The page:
My favorite bedtime snack is cereal. There’s something comforting about climbing into bed to watch TikTok while munching on Cheerios or Rice Krispies or, God forgive me, Cookie Crisp.
But it costs a lot more now to indulge in my favorite nighttime ritual. The average price of a gallon of milk rose by $1.23 between 2020 and 2022. The price of an average box of dry cereal rose by $1 between 2020 and 2022, according to my research.
Everything is getting more expensive, and not just in the United States. According to the Organization for Economic Cooperation and Development, consumer prices are up 9.2 percent in 2022. Some countries like Turkey and Estonia are seeing double-digit inflation rates.
Your patrons are struggling, as I’m sure you know. That’s why now is the moment to start promoting your library as a money-saving opportunity for your community.
This isn’t a new idea. During the recession of 2008, libraries marketed themselves as a place for free books, DVDs, education, and entertainment. We’ve expanded our services since then, and we can show our community the value of using their library card to save money.
This approach has benefits for the library too. It will help reconnect community members who may have stopped coming to the library during the pandemic. That will drive circulation, visitors, and attendance.
Specificity is key.
Libraries, in our well-intentioned effort to appeal to everyone, often appeal to no one. So instead of saying, “The library saves you money,” be specific.
Think about the audiences you have on the platforms where you promote your library. Your Facebook followers have a specific demographic makeup. So do your Instagram followers. Your email newsletter subscribers react positively to certain promotions.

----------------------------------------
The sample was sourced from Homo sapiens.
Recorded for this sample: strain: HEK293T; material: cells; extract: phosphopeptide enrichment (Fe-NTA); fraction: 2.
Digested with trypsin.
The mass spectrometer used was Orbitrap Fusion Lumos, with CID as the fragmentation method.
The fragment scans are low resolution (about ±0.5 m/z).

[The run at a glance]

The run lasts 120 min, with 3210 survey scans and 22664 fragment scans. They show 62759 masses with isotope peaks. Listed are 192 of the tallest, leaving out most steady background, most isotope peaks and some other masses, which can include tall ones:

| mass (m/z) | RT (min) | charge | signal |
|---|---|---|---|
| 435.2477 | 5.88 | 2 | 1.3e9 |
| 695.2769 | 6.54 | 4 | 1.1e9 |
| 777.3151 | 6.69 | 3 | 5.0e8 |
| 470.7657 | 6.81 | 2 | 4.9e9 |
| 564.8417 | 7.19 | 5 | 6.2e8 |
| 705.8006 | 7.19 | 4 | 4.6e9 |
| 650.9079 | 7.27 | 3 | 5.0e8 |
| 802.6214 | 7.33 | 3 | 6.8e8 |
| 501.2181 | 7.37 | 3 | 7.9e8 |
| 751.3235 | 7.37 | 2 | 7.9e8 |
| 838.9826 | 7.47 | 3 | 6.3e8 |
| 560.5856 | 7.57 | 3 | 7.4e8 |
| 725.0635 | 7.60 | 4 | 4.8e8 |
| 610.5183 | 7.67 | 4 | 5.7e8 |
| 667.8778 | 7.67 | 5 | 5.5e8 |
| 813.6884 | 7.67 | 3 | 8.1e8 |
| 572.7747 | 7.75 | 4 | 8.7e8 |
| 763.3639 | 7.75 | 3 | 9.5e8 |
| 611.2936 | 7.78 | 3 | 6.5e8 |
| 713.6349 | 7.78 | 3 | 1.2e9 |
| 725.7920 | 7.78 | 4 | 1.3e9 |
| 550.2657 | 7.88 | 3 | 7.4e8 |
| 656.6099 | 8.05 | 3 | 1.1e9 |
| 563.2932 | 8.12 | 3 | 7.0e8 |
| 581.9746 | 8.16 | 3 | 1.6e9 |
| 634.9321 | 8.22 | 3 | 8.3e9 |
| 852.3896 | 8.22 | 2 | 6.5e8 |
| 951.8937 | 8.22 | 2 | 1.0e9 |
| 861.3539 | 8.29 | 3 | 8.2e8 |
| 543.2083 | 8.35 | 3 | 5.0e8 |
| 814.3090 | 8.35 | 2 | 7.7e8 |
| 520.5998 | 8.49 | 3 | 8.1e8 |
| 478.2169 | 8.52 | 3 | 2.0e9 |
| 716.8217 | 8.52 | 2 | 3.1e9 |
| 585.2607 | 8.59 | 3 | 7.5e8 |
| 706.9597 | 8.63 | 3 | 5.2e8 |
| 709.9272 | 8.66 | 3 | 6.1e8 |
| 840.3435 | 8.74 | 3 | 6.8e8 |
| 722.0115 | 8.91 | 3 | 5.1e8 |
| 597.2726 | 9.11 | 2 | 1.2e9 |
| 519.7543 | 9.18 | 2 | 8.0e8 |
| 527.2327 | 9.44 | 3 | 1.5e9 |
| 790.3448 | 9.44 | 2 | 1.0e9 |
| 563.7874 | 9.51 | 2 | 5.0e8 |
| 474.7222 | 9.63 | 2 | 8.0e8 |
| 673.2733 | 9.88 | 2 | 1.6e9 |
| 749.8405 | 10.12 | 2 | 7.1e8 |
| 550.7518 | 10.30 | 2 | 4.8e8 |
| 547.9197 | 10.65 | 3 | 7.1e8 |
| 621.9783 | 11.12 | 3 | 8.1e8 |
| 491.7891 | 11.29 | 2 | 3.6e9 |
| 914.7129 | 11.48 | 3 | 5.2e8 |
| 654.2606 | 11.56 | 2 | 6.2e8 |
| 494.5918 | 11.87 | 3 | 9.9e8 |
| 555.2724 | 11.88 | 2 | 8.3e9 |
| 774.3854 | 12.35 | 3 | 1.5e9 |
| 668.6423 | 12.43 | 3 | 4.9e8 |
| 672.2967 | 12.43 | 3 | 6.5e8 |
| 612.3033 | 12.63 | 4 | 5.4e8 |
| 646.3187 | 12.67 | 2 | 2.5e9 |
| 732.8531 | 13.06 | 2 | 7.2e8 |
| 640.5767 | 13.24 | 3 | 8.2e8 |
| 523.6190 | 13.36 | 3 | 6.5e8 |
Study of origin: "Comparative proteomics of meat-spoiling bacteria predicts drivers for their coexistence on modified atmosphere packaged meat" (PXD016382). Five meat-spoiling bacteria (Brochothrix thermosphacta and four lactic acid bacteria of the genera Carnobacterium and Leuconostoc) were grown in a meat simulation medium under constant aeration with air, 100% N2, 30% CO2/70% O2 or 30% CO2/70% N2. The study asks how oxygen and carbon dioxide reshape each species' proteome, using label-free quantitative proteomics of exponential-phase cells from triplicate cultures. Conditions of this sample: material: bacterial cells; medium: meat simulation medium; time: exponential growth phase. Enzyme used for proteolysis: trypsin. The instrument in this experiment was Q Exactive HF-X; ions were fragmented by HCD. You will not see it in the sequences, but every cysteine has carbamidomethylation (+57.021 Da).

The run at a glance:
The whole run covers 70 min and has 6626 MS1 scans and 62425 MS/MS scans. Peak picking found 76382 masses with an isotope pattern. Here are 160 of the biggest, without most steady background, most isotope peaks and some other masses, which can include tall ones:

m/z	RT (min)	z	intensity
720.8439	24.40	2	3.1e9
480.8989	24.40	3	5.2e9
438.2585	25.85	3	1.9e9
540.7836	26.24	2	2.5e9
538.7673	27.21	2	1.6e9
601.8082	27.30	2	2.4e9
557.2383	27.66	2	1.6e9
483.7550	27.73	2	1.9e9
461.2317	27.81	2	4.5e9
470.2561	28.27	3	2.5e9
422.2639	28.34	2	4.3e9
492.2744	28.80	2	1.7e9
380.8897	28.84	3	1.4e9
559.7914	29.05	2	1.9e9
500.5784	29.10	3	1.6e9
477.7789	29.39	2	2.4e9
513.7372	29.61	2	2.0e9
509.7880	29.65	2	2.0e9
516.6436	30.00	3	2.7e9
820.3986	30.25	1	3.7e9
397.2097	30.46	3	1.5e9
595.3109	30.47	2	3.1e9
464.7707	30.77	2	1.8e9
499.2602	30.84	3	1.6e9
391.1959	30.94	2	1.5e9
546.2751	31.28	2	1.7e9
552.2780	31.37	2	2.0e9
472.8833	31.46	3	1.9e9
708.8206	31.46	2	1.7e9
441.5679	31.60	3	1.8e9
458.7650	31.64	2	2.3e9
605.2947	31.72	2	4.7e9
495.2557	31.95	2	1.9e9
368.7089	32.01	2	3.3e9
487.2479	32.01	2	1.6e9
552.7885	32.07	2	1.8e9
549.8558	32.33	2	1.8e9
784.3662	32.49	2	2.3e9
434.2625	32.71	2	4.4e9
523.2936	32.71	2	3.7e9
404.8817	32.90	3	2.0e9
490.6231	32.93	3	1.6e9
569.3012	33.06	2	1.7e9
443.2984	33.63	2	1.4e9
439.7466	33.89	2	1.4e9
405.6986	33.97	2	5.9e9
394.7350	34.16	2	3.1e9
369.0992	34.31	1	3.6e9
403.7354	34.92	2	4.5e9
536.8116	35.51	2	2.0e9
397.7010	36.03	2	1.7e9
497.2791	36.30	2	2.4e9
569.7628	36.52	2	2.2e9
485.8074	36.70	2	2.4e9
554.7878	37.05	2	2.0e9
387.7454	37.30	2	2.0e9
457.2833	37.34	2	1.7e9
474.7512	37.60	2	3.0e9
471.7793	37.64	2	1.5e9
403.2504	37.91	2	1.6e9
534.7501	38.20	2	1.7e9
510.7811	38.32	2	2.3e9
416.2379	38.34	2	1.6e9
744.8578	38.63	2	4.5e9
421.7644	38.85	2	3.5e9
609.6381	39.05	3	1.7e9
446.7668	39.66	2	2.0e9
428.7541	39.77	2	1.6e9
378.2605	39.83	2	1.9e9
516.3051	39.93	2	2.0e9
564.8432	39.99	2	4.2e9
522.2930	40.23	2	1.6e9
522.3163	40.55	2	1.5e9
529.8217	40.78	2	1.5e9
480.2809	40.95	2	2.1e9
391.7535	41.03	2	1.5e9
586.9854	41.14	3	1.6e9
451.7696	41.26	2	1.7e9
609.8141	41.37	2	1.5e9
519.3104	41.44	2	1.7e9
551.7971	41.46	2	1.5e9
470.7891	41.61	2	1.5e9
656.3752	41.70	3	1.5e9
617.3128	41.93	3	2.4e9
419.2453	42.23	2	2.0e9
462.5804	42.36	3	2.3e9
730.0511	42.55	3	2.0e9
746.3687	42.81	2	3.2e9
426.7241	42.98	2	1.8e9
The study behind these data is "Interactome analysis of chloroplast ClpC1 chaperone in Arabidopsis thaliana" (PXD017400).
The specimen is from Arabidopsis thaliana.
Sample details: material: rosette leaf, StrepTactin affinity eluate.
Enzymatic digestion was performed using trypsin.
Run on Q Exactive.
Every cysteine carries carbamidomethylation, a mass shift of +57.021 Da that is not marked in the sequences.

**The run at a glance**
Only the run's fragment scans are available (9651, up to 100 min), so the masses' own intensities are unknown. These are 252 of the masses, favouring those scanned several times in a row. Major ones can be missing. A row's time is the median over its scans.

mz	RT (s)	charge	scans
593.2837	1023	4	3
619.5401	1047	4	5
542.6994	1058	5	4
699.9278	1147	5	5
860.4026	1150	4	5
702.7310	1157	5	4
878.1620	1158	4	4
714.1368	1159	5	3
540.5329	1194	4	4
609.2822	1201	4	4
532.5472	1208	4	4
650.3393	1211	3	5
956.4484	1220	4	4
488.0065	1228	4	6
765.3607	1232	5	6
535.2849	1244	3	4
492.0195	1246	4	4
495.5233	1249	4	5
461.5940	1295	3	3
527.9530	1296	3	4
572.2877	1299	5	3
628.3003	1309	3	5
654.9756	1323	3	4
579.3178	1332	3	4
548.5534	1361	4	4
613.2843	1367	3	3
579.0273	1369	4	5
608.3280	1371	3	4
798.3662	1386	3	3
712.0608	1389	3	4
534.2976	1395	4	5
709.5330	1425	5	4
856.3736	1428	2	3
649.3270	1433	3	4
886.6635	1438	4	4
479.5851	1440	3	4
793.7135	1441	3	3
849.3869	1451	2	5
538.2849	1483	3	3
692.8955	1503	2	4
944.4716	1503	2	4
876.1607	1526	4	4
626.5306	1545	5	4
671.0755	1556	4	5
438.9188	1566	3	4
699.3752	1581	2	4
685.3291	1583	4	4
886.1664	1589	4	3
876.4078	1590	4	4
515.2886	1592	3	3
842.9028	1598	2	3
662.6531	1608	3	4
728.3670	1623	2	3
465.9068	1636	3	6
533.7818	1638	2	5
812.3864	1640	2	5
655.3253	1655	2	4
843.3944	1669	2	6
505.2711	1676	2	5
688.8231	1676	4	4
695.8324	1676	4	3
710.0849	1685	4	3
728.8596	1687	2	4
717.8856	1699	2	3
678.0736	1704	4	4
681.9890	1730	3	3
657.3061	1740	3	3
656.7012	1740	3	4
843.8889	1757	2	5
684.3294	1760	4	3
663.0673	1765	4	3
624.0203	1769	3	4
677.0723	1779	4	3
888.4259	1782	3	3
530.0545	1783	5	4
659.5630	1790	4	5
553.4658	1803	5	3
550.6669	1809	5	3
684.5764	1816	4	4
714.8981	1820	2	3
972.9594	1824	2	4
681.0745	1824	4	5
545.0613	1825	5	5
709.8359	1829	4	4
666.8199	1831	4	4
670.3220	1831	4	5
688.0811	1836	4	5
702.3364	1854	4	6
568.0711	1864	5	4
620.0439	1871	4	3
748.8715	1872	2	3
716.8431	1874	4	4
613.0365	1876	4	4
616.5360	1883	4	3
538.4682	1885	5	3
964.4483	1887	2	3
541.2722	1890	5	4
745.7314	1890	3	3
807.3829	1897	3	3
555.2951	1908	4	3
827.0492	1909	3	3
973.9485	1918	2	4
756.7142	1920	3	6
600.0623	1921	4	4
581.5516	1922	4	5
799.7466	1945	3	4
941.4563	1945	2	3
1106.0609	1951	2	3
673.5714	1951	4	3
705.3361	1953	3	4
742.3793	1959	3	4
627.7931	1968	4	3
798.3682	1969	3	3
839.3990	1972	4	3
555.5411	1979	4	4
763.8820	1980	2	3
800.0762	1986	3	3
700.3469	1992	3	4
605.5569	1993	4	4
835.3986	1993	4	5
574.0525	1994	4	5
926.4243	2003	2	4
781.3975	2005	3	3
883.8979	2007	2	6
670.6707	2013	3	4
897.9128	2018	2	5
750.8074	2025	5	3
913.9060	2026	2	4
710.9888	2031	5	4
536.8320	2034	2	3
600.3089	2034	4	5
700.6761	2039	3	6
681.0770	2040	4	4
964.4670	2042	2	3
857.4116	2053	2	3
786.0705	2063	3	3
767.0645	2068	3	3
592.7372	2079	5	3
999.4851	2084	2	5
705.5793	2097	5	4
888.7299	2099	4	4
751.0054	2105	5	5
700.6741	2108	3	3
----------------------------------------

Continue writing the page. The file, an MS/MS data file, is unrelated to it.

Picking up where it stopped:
Think about those specific audiences. Write down what you know about them. For example:
Our library’s Instagram audience is women between the ages of 25 and 34. We get the most likes, shares, and comments for posts featuring historic photos of our library and book recommendations.
Next, do some research about the financial state of your area. Census statistics from 2020 are a great place to start. You can also search local news articles for more recent reports from your city or county about the state of the economy in your service area. If I were to do this for the city where I live (Cincinnati, Ohio), I would write:
The average household income according to the 2020 census is $65,000 and the poverty rate is 24 percent. Our population is majority white (50 percent) and black (41 percent). Cincinnati was ranked by the Bureau of Labor Statistics in the bottom ten urban areas for job growth. The homeownership rate is only 39 percent. Most households consist of three people. Most residents have at least a high school diploma.
Armed with just those few statistics, I can make a list of the needs my service community has.
- Finding a job
- Career growth for better-paying jobs
- Adult education advancement and the money to pay for higher education
- Family activities that are cheap or free
- Entertainment that is cheap or free